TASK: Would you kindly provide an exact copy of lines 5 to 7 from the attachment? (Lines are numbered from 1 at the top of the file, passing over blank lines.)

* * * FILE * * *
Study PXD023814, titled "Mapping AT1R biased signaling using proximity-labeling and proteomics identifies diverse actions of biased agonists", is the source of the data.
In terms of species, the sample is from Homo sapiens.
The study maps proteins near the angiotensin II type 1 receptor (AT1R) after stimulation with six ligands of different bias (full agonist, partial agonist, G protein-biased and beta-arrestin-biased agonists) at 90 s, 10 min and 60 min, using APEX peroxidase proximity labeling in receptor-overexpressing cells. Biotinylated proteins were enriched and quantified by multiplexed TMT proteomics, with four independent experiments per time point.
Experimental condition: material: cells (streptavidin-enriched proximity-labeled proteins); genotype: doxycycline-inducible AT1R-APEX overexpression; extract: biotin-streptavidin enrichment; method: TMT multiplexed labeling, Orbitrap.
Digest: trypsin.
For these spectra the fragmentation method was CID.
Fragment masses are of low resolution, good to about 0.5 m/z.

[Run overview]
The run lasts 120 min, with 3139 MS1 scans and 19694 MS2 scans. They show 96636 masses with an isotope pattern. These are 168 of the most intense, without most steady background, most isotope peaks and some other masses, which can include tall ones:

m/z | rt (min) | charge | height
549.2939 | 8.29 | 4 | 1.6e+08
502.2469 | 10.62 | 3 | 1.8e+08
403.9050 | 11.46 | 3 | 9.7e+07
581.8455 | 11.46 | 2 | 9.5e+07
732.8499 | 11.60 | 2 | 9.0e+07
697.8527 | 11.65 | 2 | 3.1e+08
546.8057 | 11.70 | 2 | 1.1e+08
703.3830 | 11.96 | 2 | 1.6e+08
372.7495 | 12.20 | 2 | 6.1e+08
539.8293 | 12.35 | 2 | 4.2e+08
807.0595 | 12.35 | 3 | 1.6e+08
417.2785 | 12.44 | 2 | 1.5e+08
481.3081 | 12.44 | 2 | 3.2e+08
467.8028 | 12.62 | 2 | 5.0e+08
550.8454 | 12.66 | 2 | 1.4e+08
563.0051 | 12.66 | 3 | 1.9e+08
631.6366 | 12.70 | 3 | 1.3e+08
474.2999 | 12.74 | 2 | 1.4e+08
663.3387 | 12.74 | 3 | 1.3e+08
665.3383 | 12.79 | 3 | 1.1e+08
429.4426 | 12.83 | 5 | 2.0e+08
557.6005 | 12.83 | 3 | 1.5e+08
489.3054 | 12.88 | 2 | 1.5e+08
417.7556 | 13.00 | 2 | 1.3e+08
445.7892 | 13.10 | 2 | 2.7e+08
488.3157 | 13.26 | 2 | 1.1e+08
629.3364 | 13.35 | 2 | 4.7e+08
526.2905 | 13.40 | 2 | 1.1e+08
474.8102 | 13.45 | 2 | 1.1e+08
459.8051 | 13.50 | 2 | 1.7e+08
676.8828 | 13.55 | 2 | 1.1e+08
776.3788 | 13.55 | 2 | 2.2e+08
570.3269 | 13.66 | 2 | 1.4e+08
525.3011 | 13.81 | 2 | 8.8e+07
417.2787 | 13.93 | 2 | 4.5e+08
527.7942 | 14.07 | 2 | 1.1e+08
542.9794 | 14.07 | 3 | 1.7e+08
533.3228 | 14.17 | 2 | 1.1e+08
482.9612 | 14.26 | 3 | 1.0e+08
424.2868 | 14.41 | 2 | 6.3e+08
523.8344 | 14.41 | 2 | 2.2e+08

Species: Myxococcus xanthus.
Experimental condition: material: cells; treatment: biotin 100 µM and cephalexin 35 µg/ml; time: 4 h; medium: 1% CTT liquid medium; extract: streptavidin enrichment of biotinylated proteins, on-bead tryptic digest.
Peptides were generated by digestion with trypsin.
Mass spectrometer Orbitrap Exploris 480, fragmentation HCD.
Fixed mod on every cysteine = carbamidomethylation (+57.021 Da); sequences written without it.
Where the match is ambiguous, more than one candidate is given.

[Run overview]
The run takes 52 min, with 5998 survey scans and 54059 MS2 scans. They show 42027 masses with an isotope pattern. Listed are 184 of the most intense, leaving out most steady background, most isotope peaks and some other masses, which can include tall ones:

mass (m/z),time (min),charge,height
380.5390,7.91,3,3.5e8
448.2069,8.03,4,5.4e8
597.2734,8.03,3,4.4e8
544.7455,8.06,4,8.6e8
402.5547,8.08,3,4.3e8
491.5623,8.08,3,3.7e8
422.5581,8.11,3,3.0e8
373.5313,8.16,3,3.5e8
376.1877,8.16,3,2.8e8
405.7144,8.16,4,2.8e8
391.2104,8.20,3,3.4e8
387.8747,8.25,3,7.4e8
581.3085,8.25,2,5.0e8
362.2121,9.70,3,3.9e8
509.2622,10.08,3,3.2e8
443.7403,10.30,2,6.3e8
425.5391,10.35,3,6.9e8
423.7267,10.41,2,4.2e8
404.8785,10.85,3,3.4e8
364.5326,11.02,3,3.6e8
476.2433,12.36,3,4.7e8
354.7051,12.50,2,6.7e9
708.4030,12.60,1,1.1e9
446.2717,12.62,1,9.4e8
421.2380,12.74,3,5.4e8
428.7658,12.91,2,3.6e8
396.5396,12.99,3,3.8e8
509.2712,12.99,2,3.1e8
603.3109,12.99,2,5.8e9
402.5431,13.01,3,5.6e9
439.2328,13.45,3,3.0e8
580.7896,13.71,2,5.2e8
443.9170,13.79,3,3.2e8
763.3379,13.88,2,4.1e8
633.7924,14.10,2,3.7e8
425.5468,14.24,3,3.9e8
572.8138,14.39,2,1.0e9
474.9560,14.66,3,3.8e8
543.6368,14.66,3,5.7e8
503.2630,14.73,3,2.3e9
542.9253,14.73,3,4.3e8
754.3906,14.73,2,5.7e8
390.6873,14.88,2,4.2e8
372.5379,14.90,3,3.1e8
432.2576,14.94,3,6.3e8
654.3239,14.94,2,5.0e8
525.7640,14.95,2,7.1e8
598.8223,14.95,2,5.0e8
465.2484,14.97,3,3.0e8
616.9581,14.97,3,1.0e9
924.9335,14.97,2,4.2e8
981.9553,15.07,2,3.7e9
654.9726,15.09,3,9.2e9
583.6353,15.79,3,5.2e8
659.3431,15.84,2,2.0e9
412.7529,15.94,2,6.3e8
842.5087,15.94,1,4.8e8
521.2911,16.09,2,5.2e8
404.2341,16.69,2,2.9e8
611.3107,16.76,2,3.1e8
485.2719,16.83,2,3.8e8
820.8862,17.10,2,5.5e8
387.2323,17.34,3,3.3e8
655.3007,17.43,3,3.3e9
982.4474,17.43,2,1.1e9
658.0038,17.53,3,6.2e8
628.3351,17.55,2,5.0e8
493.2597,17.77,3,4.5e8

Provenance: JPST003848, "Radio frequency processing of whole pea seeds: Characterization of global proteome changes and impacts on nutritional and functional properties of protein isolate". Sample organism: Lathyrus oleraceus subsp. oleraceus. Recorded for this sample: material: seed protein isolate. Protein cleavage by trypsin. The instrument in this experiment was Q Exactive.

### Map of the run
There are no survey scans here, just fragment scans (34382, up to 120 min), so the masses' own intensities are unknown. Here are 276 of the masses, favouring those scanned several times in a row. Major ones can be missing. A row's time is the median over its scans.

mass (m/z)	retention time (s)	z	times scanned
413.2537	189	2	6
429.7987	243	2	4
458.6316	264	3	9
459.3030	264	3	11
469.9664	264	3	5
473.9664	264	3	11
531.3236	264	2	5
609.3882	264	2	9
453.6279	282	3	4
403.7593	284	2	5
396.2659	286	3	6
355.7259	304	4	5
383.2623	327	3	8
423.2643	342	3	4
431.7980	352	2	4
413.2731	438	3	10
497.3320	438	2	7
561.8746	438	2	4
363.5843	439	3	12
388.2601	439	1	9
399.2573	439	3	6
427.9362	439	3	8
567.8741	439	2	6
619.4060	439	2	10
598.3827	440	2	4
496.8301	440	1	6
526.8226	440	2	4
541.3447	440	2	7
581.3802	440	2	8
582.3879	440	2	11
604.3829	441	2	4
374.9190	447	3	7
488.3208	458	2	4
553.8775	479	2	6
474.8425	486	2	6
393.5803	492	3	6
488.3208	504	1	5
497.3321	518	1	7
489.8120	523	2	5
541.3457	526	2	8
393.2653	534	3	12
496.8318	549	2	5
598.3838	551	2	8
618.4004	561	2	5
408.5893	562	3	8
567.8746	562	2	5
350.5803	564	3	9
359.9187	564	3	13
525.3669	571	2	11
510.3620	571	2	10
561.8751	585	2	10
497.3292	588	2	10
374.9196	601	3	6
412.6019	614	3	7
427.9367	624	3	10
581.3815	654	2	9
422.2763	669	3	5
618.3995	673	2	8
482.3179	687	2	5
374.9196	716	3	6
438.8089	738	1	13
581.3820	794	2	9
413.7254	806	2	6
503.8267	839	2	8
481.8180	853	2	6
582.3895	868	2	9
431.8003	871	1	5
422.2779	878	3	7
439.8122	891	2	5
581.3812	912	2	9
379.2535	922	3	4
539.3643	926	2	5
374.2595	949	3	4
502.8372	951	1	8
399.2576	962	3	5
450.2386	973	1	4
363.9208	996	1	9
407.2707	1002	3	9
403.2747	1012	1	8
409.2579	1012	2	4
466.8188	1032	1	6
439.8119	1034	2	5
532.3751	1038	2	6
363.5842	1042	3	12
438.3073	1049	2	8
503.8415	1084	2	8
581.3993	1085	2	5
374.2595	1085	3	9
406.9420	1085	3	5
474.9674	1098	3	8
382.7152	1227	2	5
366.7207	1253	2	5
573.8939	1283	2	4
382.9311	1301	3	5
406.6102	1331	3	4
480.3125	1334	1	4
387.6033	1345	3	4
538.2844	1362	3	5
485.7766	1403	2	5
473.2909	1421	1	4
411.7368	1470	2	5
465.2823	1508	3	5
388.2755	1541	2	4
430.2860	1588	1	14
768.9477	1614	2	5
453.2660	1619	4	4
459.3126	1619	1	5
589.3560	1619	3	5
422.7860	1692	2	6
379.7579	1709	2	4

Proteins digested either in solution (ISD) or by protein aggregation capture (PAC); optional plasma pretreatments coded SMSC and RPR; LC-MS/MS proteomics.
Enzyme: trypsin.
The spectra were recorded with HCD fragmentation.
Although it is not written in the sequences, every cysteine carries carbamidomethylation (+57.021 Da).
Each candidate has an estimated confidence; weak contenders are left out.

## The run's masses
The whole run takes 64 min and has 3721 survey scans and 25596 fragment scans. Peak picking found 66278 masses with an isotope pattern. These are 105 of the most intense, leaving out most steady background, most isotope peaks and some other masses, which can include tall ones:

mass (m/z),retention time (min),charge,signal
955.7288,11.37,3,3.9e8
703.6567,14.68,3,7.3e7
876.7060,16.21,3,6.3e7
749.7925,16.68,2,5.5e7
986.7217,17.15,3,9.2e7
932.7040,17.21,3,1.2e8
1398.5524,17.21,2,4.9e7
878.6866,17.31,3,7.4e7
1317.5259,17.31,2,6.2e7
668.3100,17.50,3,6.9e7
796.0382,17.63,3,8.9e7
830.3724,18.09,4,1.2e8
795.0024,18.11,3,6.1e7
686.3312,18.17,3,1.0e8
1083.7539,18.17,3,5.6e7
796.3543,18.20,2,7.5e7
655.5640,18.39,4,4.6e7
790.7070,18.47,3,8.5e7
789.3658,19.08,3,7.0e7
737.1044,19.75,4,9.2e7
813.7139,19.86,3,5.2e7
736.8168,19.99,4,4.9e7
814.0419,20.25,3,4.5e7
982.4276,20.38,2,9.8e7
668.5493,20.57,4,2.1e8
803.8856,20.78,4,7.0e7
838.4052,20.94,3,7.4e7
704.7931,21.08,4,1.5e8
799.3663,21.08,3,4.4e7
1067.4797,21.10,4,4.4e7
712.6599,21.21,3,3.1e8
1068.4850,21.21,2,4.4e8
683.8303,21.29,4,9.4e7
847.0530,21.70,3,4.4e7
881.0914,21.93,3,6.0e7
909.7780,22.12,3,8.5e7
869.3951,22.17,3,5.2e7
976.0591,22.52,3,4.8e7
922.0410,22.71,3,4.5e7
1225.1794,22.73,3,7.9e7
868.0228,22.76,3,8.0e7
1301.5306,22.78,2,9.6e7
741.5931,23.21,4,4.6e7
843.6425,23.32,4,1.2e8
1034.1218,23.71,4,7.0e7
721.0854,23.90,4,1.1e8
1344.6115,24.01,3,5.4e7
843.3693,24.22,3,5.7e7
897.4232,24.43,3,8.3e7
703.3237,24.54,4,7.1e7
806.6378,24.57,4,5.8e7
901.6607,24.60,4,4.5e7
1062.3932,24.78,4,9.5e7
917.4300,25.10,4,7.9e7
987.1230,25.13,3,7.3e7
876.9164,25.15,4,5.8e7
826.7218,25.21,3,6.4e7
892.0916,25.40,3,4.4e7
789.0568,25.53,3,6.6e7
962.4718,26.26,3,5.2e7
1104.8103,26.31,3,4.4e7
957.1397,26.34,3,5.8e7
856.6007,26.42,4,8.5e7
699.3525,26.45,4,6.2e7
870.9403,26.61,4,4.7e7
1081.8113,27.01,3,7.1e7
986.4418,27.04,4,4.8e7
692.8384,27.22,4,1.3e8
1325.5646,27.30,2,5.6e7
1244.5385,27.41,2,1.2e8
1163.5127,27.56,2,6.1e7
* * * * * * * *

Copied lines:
Digest: trypsin.
For these spectra the fragmentation method was CID.
Fragment masses are of low resolution, good to about 0.5 m/z.